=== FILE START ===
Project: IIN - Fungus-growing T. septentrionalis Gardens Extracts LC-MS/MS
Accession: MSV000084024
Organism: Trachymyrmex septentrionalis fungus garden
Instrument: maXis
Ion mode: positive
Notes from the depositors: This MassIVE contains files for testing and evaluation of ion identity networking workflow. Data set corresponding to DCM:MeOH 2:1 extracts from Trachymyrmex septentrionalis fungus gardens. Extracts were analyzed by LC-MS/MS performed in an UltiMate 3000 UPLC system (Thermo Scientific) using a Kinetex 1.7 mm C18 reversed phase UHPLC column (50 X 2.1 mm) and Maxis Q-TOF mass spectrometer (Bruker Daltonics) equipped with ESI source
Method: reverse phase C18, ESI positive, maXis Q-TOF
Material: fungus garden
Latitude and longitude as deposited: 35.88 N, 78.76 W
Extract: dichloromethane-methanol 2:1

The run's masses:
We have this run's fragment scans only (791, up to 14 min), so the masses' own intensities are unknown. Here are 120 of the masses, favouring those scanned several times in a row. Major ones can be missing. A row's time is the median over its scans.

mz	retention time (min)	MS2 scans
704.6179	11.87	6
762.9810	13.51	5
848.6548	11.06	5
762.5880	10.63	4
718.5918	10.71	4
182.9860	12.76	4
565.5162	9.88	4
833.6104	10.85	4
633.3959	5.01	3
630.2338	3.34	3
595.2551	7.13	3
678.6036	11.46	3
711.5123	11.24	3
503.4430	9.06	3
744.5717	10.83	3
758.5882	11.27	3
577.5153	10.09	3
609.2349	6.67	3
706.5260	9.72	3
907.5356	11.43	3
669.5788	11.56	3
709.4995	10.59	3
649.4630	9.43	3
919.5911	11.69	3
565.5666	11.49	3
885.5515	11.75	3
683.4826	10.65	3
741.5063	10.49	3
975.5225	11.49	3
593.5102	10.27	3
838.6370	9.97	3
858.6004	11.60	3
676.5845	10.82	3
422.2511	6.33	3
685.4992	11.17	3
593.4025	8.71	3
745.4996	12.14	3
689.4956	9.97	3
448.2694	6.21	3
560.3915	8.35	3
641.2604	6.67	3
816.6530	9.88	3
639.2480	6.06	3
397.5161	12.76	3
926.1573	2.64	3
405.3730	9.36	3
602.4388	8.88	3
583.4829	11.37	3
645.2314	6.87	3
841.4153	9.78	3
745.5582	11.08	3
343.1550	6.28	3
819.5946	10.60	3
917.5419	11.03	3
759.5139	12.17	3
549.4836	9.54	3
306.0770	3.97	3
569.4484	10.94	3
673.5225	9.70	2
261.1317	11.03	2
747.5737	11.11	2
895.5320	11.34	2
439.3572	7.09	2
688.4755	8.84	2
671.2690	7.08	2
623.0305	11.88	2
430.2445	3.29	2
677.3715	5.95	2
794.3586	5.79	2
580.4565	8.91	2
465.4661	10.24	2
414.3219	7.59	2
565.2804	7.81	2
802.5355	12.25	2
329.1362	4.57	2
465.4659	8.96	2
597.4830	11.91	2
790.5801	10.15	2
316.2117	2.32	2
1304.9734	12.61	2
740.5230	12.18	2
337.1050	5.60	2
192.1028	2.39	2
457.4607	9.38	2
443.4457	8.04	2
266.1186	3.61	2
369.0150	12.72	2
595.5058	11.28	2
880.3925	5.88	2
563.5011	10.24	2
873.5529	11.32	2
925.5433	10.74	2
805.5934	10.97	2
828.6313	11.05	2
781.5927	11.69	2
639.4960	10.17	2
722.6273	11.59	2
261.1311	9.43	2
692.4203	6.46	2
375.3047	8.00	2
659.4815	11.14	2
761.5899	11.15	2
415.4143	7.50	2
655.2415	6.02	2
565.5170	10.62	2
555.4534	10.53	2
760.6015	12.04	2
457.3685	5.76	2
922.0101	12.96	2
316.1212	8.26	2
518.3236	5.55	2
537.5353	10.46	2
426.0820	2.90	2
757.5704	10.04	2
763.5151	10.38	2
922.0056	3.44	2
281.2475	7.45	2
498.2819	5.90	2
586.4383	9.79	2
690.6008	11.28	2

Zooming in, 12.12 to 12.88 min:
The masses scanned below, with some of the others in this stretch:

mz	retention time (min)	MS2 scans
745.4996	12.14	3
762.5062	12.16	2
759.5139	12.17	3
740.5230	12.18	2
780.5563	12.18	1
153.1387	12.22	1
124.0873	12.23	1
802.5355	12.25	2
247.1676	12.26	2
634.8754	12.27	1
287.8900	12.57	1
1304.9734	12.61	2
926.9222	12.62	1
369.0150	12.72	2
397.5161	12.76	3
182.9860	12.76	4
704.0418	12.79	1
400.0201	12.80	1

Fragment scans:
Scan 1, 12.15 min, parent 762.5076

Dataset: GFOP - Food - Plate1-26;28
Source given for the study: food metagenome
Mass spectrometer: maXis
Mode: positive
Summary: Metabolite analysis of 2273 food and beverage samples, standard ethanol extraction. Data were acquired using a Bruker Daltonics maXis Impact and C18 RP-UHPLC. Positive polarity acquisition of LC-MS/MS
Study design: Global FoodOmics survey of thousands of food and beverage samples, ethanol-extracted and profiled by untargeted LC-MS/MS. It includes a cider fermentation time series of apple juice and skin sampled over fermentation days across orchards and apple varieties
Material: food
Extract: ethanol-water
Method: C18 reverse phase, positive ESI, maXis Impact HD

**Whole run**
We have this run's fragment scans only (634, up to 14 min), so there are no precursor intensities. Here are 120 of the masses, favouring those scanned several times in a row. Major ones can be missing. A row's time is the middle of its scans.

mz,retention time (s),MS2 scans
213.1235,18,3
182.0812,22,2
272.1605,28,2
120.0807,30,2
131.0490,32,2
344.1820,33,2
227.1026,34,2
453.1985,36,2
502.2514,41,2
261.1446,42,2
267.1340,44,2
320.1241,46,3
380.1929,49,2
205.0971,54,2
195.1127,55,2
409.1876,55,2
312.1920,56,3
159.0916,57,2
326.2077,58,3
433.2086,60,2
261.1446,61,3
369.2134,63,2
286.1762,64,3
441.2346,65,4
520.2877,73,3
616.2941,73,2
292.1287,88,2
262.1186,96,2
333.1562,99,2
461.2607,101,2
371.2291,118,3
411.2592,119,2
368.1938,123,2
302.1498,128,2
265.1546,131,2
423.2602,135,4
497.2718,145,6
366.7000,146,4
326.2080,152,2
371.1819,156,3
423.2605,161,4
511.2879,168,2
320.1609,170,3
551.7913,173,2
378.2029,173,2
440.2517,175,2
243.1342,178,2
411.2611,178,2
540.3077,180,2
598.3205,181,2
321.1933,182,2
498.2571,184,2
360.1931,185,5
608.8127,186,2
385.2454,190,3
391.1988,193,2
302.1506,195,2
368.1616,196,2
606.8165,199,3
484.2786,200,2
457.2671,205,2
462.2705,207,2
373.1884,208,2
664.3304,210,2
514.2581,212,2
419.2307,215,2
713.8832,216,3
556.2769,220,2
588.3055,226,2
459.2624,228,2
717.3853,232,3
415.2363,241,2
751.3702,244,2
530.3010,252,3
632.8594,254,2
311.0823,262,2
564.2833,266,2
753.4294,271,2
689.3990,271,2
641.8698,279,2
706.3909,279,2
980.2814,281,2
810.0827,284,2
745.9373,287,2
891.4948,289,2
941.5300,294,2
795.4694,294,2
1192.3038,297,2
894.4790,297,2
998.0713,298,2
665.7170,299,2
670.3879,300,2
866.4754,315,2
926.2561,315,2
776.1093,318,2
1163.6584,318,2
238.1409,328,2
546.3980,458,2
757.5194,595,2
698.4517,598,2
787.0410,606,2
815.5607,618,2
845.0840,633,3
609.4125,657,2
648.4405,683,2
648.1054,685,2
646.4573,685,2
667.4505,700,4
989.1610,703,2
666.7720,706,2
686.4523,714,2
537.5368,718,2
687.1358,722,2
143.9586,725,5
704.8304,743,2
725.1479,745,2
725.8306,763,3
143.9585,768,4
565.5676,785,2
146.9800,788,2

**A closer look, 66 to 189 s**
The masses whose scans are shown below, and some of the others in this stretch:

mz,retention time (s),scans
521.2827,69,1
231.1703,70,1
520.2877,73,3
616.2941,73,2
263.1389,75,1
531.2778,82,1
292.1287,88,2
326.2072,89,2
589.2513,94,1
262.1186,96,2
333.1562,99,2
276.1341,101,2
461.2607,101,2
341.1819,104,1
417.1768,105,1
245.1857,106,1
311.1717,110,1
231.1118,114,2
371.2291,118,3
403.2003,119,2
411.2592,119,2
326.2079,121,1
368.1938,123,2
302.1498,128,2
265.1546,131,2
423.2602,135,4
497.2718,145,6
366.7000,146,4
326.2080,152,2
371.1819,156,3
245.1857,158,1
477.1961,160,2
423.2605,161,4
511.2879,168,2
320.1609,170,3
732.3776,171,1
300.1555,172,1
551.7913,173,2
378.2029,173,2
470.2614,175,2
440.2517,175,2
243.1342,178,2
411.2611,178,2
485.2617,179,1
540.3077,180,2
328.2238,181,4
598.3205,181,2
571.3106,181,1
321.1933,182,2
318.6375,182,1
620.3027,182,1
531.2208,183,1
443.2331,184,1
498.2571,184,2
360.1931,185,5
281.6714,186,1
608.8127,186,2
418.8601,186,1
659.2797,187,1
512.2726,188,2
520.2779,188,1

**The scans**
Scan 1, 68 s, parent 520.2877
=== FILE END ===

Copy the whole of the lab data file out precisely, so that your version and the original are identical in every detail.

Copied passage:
Project: IIN - Fungus-growing T. septentrionalis Gardens Extracts LC-MS/MS
Accession: MSV000084024
Organism: Trachymyrmex septentrionalis fungus garden
Instrument: maXis
Ion mode: positive
Notes from the depositors: This MassIVE contains files for testing and evaluation of ion identity networking workflow. Data set corresponding to DCM:MeOH 2:1 extracts from Trachymyrmex septentrionalis fungus gardens. Extracts were analyzed by LC-MS/MS performed in an UltiMate 3000 UPLC system (Thermo Scientific) using a Kinetex 1.7 mm C18 reversed phase UHPLC column (50 X 2.1 mm) and Maxis Q-TOF mass spectrometer (Bruker Daltonics) equipped with ESI source
Method: reverse phase C18, ESI positive, maXis Q-TOF
Material: fungus garden
Latitude and longitude as deposited: 35.88 N, 78.76 W
Extract: dichloromethane-methanol 2:1

The run's masses:
We have this run's fragment scans only (791, up to 14 min), so the masses' own intensities are unknown. Here are 120 of the masses, favouring those scanned several times in a row. Major ones can be missing. A row's time is the median over its scans.

mz	retention time (min)	MS2 scans
704.6179	11.87	6
762.9810	13.51	5
848.6548	11.06	5
762.5880	10.63	4
718.5918	10.71	4
182.9860	12.76	4
565.5162	9.88	4
833.6104	10.85	4
633.3959	5.01	3
630.2338	3.34	3
595.2551	7.13	3
678.6036	11.46	3
711.5123	11.24	3
503.4430	9.06	3
744.5717	10.83	3
758.5882	11.27	3
577.5153	10.09	3
609.2349	6.67	3
706.5260	9.72	3
907.5356	11.43	3
669.5788	11.56	3
709.4995	10.59	3
649.4630	9.43	3
919.5911	11.69	3
565.5666	11.49	3
885.5515	11.75	3
683.4826	10.65	3
741.5063	10.49	3
975.5225	11.49	3
593.5102	10.27	3
838.6370	9.97	3
858.6004	11.60	3
676.5845	10.82	3
422.2511	6.33	3
685.4992	11.17	3
593.4025	8.71	3
745.4996	12.14	3
689.4956	9.97	3
448.2694	6.21	3
560.3915	8.35	3
641.2604	6.67	3
816.6530	9.88	3
639.2480	6.06	3
397.5161	12.76	3
926.1573	2.64	3
405.3730	9.36	3
602.4388	8.88	3
583.4829	11.37	3
645.2314	6.87	3
841.4153	9.78	3
745.5582	11.08	3
343.1550	6.28	3
819.5946	10.60	3
917.5419	11.03	3
759.5139	12.17	3
549.4836	9.54	3
306.0770	3.97	3
569.4484	10.94	3
673.5225	9.70	2
261.1317	11.03	2
747.5737	11.11	2
895.5320	11.34	2
439.3572	7.09	2
688.4755	8.84	2
671.2690	7.08	2
623.0305	11.88	2
430.2445	3.29	2
677.3715	5.95	2
794.3586	5.79	2
580.4565	8.91	2
465.4661	10.24	2
414.3219	7.59	2
565.2804	7.81	2
802.5355	12.25	2
329.1362	4.57	2
465.4659	8.96	2
597.4830	11.91	2
790.5801	10.15	2
316.2117	2.32	2
1304.9734	12.61	2
740.5230	12.18	2
337.1050	5.60	2
192.1028	2.39	2
457.4607	9.38	2
443.4457	8.04	2
266.1186	3.61	2
369.0150	12.72	2
595.5058	11.28	2
880.3925	5.88	2
563.5011	10.24	2
873.5529	11.32	2
925.5433	10.74	2
805.5934	10.97	2
828.6313	11.05	2
781.5927	11.69	2
639.4960	10.17	2
722.6273	11.59	2
261.1311	9.43	2
692.4203	6.46	2
375.3047	8.00	2
659.4815	11.14	2
761.5899	11.15	2
415.4143	7.50	2
655.2415	6.02	2
565.5170	10.62	2
555.4534	10.53	2
760.6015	12.04	2
457.3685	5.76	2
922.0101	12.96	2
316.1212	8.26	2
518.3236	5.55	2
537.5353	10.46	2
426.0820	2.90	2
757.5704	10.04	2
763.5151	10.38	2
922.0056	3.44	2
281.2475	7.45	2
498.2819	5.90	2
586.4383	9.79	2
690.6008	11.28	2

Zooming in, 12.12 to 12.88 min:
The masses scanned below, with some of the others in this stretch:

mz	retention time (min)	MS2 scans
745.4996	12.14	3
762.5062	12.16	2
759.5139	12.17	3
740.5230	12.18	2
780.5563	12.18	1
153.1387	12.22	1
124.0873	12.23	1
802.5355	12.25	2
247.1676	12.26	2
634.8754	12.27	1
287.8900	12.57	1
1304.9734	12.61	2
926.9222	12.62	1
369.0150	12.72	2
397.5161	12.76	3
182.9860	12.76	4
704.0418	12.79	1
400.0201	12.80	1

Fragment scans:
Scan 1, 12.15 min, parent 762.5076

Dataset: GFOP - Food - Plate1-26;28
Source given for the study: food metagenome
Mass spectrometer: maXis
Mode: positive
Summary: Metabolite analysis of 2273 food and beverage samples, standard ethanol extraction. Data were acquired using a Bruker Daltonics maXis Impact and C18 RP-UHPLC. Positive polarity acquisition of LC-MS/MS
Study design: Global FoodOmics survey of thousands of food and beverage samples, ethanol-extracted and profiled by untargeted LC-MS/MS. It includes a cider fermentation time series of apple juice and skin sampled over fermentation days across orchards and apple varieties
Material: food
Extract: ethanol-water
Method: C18 reverse phase, positive ESI, maXis Impact HD

**Whole run**
We have this run's fragment scans only (634, up to 14 min), so there are no precursor intensities. Here are 120 of the masses, favouring those scanned several times in a row. Major ones can be missing. A row's time is the middle of its scans.

mz,retention time (s),MS2 scans
213.1235,18,3
182.0812,22,2
272.1605,28,2
120.0807,30,2
131.0490,32,2
344.1820,33,2
227.1026,34,2
453.1985,36,2
502.2514,41,2
261.1446,42,2
267.1340,44,2
320.1241,46,3
380.1929,49,2
205.0971,54,2
195.1127,55,2
409.1876,55,2
312.1920,56,3
159.0916,57,2
326.2077,58,3
433.2086,60,2
261.1446,61,3
369.2134,63,2
286.1762,64,3
441.2346,65,4
520.2877,73,3
616.2941,73,2
292.1287,88,2
262.1186,96,2
333.1562,99,2
461.2607,101,2
371.2291,118,3
411.2592,119,2
368.1938,123,2
302.1498,128,2
265.1546,131,2
423.2602,135,4
497.2718,145,6
366.7000,146,4
326.2080,152,2
371.1819,156,3
423.2605,161,4
511.2879,168,2
320.1609,170,3
551.7913,173,2
378.2029,173,2
440.2517,175,2
243.1342,178,2
411.2611,178,2
540.3077,180,2
598.3205,181,2
321.1933,182,2
498.2571,184,2
360.1931,185,5
608.8127,186,2
385.2454,190,3
391.1988,193,2
302.1506,195,2
368.1616,196,2
606.8165,199,3
484.2786,200,2
457.2671,205,2
462.2705,207,2
373.1884,208,2
664.3304,210,2
514.2581,212,2
419.2307,215,2
713.8832,216,3
556.2769,220,2
588.3055,226,2
459.2624,228,2
717.3853,232,3
415.2363,241,2
751.3702,244,2
530.3010,252,3
632.8594,254,2
311.0823,262,2
564.2833,266,2
753.4294,271,2
689.3990,271,2
641.8698,279,2
706.3909,279,2
980.2814,281,2
810.0827,284,2
745.9373,287,2
891.4948,289,2
941.5300,294,2
795.4694,294,2
1192.3038,297,2
894.4790,297,2
998.0713,298,2
665.7170,299,2
670.3879,300,2
866.4754,315,2
926.2561,315,2
776.1093,318,2
1163.6584,318,2
238.1409,328,2
546.3980,458,2
757.5194,595,2
698.4517,598,2
787.0410,606,2
815.5607,618,2
845.0840,633,3
609.4125,657,2
648.4405,683,2
648.1054,685,2
646.4573,685,2
667.4505,700,4
989.1610,703,2
666.7720,706,2
686.4523,714,2
537.5368,718,2
687.1358,722,2
143.9586,725,5
704.8304,743,2
725.1479,745,2
725.8306,763,3
143.9585,768,4
565.5676,785,2
146.9800,788,2

**A closer look, 66 to 189 s**
The masses whose scans are shown below, and some of the others in this stretch:

mz,retention time (s),scans
521.2827,69,1
231.1703,70,1
520.2877,73,3
616.2941,73,2
263.1389,75,1
531.2778,82,1
292.1287,88,2
326.2072,89,2
589.2513,94,1
262.1186,96,2
333.1562,99,2
276.1341,101,2
461.2607,101,2
341.1819,104,1
417.1768,105,1
245.1857,106,1
311.1717,110,1
231.1118,114,2
371.2291,118,3
403.2003,119,2
411.2592,119,2
326.2079,121,1
368.1938,123,2
302.1498,128,2
265.1546,131,2
423.2602,135,4
497.2718,145,6
366.7000,146,4
326.2080,152,2
371.1819,156,3
245.1857,158,1
477.1961,160,2
423.2605,161,4
511.2879,168,2
320.1609,170,3
732.3776,171,1
300.1555,172,1
551.7913,173,2
378.2029,173,2
470.2614,175,2
440.2517,175,2
243.1342,178,2
411.2611,178,2
485.2617,179,1
540.3077,180,2
328.2238,181,4
598.3205,181,2
571.3106,181,1
321.1933,182,2
318.6375,182,1
620.3027,182,1
531.2208,183,1
443.2331,184,1
498.2571,184,2
360.1931,185,5
281.6714,186,1
608.8127,186,2
418.8601,186,1
659.2797,187,1
512.2726,188,2
520.2779,188,1

**The scans**
Scan 1, 68 s, parent 520.2877